Refugees in Utah

Jessie Melton, Online Editor

As tensions grow in the Middle East and more people are forced to flee their homes, there has been a dramatic increase in the amount of Refugees coming to the U.S. A total of 85,000 refugees entered the United States this year, according to Pew Research, forty-four percent of those refugees were Christian and the other fifty-six percent were Muslim.

Refugees coming to the U.S are fleeing civil war, terrorism, and chaos. Terrorism is on the rise in the Middle East and has resulted in conflict in, Afghanistan, Iran, Iraq, and large part in Syria. With this threat many Americans are concerned that refugees offer a threat to our national security. They believe that there is a real possibility that refugees coming here could be coming as terrorists. President Obama and the federal government allowed for an increase in the number of refugees the United States will accept in order to give these people a home and in order to help Europe out with the burden the increased amount of refugees fleeing their homeland. Across the country, states prepared to accept and accommodate refugees, but every single Republican Governor in the U.S refused to allow any refugees Syria into their state, all except for Governor Gary Herbert of Utah.

Utah receives more than 1,000 refugees a year and has accepted some of the very few Syrian families accepted into the United States. Catholic Community Services and The International Rescue Committee have teamed up with support and influence from the LDS church and are working together to relocate the refugees in Utah with the help of people like you and me. People across Utah volunteer to help them adjust to their new lives, by getting them signed up for English classes, taking them grocery shopping, enrolling them in school, and just being friendly. Volunteers with Catholic Community Services go as far to meet the families at the airport and help them move into their apartments. Volunteers become a safety net for refugees when they have nowhere else to turn. Coming to an unfamiliar country, with an unfamiliar language and culture can be terrifying for these people, especially after enduring what can be the very traumatic process of getting here, but volunteers help ease that burden. Discussions with Volunteers with Catholic Community Services taught me about how passionate they are about getting these people help. Volunteers told me that the refugees have become like family to them.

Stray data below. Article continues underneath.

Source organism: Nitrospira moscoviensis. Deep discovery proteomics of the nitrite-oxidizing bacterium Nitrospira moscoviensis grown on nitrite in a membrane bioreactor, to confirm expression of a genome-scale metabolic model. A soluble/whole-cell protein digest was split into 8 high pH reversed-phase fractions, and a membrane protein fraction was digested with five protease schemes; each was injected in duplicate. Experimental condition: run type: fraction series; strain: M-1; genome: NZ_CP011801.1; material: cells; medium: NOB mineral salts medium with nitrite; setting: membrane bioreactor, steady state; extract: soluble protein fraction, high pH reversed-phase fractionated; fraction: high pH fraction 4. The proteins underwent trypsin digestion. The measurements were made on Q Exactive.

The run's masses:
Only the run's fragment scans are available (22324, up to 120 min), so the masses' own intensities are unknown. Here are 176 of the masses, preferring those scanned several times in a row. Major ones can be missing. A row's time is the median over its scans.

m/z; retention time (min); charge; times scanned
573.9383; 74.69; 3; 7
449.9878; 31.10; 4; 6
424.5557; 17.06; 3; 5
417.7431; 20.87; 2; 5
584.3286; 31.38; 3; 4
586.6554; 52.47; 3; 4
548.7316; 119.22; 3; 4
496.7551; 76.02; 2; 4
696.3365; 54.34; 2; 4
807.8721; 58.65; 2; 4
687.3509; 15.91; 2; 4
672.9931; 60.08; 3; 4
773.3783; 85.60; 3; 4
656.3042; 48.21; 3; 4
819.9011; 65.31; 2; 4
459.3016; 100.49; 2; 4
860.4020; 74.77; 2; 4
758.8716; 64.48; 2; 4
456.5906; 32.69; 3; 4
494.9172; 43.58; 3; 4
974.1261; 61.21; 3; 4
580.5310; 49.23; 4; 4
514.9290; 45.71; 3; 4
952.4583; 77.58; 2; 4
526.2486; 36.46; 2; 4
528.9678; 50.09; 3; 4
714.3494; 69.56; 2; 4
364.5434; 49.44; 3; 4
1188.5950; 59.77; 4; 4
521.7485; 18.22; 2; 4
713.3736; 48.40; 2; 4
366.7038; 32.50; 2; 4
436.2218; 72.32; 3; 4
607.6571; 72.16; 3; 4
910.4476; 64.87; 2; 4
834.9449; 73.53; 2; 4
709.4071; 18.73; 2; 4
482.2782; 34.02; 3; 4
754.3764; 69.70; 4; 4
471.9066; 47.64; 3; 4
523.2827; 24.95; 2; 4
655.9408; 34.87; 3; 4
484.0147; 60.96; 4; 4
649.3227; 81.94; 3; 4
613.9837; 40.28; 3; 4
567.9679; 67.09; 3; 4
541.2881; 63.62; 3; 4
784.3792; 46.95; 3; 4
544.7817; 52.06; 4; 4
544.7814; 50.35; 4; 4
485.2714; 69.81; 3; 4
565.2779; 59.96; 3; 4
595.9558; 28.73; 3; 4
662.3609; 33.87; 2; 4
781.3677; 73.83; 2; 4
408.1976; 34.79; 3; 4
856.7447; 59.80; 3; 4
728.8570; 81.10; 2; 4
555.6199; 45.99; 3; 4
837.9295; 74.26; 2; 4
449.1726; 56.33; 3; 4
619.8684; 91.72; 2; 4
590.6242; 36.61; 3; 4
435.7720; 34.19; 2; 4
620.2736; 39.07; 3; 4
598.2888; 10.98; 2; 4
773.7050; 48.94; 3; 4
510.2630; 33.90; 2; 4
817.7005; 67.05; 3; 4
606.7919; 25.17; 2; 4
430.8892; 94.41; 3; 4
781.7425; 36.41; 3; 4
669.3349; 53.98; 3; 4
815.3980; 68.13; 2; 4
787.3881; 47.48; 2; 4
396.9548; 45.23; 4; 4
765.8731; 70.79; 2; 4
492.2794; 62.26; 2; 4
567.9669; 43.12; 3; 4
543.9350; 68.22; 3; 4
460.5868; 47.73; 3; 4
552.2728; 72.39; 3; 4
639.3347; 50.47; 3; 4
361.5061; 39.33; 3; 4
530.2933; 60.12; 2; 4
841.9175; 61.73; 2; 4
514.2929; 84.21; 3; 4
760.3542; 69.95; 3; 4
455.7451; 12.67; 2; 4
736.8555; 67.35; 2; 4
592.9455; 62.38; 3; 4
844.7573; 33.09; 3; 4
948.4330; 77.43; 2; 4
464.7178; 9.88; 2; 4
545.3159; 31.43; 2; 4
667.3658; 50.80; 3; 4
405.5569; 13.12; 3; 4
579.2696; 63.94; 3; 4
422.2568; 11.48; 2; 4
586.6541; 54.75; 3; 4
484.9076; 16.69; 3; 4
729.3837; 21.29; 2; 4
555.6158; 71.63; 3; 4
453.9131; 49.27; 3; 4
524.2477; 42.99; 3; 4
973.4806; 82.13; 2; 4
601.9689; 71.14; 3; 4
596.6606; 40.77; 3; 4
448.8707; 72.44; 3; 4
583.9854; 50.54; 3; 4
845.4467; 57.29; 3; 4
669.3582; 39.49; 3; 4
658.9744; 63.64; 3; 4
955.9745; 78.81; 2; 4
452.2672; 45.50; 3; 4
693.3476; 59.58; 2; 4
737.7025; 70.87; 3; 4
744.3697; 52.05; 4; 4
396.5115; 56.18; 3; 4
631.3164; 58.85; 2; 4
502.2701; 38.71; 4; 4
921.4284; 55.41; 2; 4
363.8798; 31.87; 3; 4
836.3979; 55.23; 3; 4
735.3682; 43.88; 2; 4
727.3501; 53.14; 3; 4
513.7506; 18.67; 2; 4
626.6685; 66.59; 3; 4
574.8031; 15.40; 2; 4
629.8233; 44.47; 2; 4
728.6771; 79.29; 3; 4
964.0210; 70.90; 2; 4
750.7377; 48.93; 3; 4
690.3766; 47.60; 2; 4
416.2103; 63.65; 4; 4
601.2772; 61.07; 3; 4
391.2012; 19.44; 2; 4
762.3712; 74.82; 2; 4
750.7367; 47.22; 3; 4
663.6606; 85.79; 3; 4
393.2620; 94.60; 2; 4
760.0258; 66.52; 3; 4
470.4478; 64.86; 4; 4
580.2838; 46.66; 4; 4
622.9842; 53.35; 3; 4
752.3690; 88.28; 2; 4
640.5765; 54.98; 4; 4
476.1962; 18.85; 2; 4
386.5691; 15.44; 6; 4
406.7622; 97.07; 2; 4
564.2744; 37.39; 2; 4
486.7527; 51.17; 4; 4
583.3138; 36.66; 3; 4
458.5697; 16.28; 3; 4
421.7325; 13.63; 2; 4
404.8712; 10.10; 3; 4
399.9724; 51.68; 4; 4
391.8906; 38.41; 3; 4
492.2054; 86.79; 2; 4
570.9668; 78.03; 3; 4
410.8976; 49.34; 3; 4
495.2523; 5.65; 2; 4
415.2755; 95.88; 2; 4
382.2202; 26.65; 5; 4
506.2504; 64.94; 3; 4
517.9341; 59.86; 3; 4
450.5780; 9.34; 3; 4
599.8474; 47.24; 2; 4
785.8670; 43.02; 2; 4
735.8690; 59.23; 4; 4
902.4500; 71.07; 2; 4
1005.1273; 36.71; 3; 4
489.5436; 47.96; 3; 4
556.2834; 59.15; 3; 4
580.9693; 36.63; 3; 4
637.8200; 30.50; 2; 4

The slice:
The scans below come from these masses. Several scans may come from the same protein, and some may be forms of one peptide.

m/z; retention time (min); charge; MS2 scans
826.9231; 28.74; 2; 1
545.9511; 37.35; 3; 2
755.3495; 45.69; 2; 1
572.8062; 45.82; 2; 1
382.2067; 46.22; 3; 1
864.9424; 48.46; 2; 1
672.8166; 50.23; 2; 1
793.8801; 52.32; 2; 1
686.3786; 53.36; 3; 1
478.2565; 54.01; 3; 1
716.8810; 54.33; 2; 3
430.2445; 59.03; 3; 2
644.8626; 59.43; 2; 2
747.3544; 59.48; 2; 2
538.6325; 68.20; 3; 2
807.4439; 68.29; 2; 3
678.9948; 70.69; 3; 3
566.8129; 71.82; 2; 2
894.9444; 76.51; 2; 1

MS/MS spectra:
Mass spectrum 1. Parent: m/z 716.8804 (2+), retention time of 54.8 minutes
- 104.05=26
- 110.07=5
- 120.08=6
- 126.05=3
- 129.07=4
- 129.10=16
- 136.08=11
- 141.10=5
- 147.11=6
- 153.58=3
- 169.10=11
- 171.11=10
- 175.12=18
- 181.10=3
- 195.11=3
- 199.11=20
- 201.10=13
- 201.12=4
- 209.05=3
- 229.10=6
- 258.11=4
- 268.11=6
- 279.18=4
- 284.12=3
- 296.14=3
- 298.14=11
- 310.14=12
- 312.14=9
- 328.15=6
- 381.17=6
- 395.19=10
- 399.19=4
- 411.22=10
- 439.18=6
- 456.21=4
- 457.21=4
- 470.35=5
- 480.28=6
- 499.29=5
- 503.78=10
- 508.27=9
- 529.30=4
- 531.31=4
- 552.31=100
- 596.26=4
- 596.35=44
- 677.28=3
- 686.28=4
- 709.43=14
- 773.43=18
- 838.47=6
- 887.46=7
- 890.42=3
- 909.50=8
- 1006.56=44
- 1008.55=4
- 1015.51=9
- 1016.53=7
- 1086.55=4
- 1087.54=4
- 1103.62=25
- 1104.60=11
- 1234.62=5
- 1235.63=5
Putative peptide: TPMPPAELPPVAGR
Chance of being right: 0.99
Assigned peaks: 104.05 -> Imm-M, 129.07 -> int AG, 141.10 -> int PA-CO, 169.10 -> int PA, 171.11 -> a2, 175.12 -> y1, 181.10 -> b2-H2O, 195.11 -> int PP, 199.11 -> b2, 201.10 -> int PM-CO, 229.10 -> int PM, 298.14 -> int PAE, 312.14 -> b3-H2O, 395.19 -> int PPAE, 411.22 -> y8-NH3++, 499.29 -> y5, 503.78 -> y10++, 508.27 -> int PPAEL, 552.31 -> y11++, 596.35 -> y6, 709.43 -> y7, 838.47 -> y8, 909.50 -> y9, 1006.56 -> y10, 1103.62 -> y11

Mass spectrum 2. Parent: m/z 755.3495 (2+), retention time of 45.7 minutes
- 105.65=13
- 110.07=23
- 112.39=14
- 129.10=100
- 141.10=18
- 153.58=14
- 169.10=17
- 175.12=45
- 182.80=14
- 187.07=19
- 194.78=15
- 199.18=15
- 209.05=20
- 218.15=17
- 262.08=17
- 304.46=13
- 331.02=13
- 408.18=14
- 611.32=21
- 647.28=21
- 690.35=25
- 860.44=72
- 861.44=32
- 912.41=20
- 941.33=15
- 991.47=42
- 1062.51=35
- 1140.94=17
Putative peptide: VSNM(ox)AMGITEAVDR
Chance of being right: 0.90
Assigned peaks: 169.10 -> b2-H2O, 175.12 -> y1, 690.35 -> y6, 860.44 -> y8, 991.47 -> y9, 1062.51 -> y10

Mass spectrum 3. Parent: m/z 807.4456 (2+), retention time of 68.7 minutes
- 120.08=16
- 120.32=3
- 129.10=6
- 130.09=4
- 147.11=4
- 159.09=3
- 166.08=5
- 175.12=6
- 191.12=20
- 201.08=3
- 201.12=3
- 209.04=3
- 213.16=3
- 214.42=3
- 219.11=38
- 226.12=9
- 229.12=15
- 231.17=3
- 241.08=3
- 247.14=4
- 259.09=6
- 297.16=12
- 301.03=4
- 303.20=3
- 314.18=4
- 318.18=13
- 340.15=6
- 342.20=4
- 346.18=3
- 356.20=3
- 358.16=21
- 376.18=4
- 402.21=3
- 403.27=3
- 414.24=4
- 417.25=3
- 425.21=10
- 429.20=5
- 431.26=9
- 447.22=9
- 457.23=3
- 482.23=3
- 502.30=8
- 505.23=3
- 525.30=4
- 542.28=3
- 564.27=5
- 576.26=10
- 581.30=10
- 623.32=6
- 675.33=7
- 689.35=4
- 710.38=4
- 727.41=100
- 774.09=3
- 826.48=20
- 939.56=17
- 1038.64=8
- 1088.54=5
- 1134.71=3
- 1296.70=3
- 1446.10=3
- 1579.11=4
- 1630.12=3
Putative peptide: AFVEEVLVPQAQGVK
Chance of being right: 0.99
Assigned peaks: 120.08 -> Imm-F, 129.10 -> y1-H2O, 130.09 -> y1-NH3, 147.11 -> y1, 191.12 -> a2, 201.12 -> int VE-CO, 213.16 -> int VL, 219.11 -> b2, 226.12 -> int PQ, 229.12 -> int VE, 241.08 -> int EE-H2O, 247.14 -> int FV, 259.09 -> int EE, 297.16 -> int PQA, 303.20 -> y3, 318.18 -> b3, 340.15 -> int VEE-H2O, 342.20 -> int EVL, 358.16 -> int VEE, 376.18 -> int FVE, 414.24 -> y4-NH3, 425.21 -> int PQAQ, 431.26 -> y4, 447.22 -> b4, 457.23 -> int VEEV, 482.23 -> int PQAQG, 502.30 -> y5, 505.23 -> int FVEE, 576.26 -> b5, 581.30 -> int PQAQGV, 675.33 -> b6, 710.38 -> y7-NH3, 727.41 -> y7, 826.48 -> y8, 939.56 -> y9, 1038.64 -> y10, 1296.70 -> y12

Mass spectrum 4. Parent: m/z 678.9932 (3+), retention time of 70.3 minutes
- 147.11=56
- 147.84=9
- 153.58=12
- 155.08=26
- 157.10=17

Refugees wanting to come to the U.S must go through a tedious process to get here which sometimes can take years for them to get accepted. After fleeing life threatening danger in their homeland, they can cross over into countries such as Turkey or Greece. These countries are also not completely safe and so refugees often continue onto Europe. Countries like these have become flooded with refugees and most countries cannot economically or physically handle the amount of people coming into their countries. There’s just no room, according to a source from NPR. Here refugees wait in refugee camps for what can be years to get accepted into the U.S as a refugee. That’s where the U.S must come in and step up to do our part. The threat of terrorists coming to the U.S is highly unlikely as coming to the U.S as a refugee because it is one of the hardest ways to get into a country. The majority of these people are families trying to get to safety.

Utah has set an example of being welcoming to a people who desperately need our help. The rest of the country should follow.